In the 2014 Emergency Department Benchmarking Alliance Summit, for the first time, participants recommended tracking nursing and advanced practice nurse hours. Performance data from the Centers for Medicare and Medicaid Services provides an opportunity to analyze factors associated with delays in emergency care. The purpose of this study was to investigate hospital characteristics associated with time to a diagnostic evaluation in 67 Massachusetts emergency departments from 2013 to 2014.Methods:
Covariates significantly correlated with time to diagnostic evaluation, and factors associated with timely care in emergency departments were included in the stepwise linear regression analysis. Differences in nurse staffing and performance measures in trauma and nontrauma emergency departments were examined with analysis of variance and t tests.Results:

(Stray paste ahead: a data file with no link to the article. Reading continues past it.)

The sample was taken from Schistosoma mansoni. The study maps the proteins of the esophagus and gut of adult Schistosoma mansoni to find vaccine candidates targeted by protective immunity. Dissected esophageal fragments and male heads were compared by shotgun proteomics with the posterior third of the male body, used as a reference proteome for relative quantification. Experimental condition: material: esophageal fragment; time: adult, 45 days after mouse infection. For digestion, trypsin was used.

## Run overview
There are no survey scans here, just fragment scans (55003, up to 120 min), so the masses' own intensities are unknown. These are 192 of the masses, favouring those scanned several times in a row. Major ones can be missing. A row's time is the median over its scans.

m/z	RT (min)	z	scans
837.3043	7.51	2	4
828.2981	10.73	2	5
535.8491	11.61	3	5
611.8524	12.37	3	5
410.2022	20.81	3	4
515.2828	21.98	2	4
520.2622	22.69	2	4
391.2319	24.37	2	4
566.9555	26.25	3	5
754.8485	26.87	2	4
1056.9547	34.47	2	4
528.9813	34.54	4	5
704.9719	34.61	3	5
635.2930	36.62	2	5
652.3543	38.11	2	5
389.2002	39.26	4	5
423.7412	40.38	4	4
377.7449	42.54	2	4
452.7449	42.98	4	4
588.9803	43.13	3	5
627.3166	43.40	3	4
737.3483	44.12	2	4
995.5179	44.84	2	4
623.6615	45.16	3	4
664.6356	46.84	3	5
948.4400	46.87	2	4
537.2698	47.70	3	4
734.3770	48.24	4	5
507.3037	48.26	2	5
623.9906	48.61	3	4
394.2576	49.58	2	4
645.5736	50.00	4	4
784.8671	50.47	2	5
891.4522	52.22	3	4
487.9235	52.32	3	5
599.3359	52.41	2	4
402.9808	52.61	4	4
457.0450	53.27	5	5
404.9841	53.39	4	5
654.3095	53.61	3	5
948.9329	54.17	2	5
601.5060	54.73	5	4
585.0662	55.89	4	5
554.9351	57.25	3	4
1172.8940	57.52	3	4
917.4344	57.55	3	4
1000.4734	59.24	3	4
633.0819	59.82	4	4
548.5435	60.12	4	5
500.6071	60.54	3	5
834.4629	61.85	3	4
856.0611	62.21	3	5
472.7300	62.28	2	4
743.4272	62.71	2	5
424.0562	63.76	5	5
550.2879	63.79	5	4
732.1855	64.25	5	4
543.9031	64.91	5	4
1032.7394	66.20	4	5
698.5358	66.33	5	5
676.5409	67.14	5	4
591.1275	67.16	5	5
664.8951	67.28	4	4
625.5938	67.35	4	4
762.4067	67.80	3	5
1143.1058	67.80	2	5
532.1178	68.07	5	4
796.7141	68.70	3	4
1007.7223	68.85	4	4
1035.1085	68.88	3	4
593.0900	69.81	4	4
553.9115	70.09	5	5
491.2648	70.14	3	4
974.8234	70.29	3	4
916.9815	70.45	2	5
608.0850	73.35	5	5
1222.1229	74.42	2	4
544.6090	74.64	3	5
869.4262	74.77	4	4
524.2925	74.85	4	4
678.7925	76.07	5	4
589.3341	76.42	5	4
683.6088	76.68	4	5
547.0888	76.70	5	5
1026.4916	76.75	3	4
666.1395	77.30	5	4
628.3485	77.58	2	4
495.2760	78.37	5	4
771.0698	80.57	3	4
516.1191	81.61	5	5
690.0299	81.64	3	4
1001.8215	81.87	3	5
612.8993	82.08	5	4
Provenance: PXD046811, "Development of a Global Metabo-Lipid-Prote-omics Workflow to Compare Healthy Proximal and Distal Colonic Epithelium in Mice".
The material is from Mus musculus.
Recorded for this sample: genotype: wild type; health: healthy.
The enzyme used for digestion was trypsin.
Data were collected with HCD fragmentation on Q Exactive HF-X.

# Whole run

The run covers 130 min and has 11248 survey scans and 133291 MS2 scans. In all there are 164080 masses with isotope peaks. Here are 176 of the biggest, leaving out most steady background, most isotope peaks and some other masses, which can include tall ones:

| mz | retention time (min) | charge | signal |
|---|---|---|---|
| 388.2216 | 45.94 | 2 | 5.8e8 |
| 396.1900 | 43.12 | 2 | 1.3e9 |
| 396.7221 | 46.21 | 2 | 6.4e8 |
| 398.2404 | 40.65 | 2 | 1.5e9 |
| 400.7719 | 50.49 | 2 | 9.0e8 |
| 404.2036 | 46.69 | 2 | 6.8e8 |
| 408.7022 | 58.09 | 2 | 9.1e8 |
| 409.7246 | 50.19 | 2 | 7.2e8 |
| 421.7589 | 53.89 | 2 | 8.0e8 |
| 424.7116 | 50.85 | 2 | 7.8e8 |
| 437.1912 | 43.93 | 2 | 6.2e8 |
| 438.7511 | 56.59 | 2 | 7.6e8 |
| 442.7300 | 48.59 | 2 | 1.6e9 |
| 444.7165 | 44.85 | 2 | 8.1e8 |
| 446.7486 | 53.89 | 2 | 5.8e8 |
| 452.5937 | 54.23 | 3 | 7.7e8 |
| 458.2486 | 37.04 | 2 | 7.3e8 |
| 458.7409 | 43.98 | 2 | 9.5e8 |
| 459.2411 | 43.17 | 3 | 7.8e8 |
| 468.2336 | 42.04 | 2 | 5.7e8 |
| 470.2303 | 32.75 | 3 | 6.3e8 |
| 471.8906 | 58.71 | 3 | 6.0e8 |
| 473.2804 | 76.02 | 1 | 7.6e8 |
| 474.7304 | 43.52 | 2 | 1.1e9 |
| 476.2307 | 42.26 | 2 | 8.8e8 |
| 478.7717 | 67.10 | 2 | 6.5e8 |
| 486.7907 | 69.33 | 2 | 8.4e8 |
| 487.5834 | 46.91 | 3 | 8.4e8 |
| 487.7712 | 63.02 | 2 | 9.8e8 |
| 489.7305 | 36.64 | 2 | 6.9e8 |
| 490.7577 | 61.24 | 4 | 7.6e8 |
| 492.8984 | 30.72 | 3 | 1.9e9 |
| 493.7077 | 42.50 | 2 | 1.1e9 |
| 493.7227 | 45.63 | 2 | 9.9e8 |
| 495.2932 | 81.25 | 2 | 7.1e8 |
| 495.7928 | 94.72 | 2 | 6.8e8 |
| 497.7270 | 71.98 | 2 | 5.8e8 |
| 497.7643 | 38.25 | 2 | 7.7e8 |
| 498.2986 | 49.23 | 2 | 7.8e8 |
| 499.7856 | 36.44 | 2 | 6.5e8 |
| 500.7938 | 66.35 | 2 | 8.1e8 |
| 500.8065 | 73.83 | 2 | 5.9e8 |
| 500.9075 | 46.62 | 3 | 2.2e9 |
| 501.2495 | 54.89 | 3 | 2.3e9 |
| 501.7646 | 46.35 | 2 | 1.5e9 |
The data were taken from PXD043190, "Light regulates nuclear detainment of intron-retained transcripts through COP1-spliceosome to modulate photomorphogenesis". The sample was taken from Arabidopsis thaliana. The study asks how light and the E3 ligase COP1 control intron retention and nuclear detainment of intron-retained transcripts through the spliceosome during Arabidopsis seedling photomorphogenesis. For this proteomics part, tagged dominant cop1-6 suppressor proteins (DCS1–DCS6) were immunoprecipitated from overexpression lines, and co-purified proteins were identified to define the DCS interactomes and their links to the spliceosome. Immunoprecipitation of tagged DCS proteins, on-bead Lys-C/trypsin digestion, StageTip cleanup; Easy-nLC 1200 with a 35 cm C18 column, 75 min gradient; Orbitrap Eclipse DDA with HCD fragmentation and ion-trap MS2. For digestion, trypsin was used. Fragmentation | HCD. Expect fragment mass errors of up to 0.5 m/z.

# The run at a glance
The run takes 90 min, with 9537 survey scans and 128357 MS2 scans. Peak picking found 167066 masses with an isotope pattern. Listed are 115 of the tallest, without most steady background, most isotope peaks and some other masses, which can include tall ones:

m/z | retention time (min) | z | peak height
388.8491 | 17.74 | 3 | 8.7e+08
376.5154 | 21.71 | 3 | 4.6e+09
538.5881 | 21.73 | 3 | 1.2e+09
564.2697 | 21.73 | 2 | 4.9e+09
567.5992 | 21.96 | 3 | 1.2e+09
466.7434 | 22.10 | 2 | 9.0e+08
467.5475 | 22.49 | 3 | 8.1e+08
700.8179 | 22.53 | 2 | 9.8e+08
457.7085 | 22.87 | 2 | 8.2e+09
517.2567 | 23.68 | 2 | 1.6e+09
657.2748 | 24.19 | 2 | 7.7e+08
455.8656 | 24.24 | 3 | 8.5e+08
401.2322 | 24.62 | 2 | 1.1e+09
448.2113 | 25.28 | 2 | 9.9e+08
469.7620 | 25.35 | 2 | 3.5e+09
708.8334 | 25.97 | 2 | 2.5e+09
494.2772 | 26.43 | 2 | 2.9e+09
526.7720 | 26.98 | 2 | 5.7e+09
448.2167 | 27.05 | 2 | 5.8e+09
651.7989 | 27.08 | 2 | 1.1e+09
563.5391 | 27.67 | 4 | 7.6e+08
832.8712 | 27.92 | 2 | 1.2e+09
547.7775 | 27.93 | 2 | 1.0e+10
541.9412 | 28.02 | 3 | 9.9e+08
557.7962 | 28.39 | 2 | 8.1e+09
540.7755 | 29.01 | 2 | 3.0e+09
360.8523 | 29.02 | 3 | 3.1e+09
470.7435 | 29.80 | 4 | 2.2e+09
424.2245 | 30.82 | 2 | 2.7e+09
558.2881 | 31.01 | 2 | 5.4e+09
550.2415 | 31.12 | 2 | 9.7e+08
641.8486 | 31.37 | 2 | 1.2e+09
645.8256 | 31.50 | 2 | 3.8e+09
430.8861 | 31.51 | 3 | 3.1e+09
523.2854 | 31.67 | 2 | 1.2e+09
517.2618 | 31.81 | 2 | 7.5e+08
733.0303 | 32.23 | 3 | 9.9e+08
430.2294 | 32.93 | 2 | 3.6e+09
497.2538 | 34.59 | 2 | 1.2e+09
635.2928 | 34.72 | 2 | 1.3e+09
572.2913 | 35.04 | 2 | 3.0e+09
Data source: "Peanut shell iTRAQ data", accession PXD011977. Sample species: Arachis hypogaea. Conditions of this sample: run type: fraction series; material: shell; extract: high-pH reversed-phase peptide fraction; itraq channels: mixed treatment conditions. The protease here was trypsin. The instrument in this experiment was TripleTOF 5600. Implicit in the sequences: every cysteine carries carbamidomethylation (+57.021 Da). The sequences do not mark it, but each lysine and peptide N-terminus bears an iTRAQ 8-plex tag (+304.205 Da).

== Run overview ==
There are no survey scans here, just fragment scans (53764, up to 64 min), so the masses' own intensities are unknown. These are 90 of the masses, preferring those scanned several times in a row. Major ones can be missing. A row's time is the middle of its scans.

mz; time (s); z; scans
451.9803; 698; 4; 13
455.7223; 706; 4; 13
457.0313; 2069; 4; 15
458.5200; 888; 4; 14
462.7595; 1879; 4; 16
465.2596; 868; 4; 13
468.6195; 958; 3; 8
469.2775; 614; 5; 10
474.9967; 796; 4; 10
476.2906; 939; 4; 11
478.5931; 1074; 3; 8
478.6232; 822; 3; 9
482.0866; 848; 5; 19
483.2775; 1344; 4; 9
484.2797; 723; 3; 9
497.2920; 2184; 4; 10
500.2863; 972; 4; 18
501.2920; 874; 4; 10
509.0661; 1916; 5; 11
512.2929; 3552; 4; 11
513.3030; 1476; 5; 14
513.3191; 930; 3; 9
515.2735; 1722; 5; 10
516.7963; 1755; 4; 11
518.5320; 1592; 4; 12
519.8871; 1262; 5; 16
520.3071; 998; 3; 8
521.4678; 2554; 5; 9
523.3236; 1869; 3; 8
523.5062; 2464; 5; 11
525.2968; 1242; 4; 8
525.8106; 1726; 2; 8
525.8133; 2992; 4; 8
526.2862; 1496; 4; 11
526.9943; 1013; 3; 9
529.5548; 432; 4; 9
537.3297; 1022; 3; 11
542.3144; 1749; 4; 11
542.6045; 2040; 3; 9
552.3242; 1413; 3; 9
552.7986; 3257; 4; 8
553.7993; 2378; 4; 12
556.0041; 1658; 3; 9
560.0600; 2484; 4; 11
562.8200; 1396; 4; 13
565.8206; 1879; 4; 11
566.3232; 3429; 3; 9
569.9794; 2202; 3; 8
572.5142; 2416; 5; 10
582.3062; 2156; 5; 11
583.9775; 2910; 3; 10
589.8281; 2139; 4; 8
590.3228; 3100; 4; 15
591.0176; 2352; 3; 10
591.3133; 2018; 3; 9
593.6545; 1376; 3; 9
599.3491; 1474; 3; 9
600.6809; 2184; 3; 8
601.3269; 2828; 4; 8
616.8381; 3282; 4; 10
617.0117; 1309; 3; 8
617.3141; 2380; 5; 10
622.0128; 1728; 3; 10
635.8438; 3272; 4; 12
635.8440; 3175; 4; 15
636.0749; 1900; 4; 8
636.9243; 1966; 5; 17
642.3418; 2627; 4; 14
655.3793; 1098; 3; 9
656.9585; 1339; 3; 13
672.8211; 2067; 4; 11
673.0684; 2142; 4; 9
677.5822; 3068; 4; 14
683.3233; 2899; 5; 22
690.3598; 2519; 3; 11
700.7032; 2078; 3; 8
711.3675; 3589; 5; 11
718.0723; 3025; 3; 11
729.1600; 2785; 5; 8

Two predictors explained 38% of the variance in time a diagnostic evaluation (1): nurse staffing (P < .001) and (2) trauma centers (P < .001). In trauma centers, the time to a diagnostic evaluation significantly increased (P = .042) from 30.2 minutes when a nurse cared for fewer than 11.32 patients in 24 hours to 61.4 minutes when a nurse cared for 14.85 or more patients in 24 hours.Discussion:
Efforts to improve patient flow often focus on process interventions such as improved utilization of observation beds or transfers of patients to inpatient units. In this study, time to diagnostic evaluation significantly increased when emergency nurses care for higher numbers of patients. The findings present new evidence identifying the relationship of specific nurse to patient ratios to wait time in emergency departments.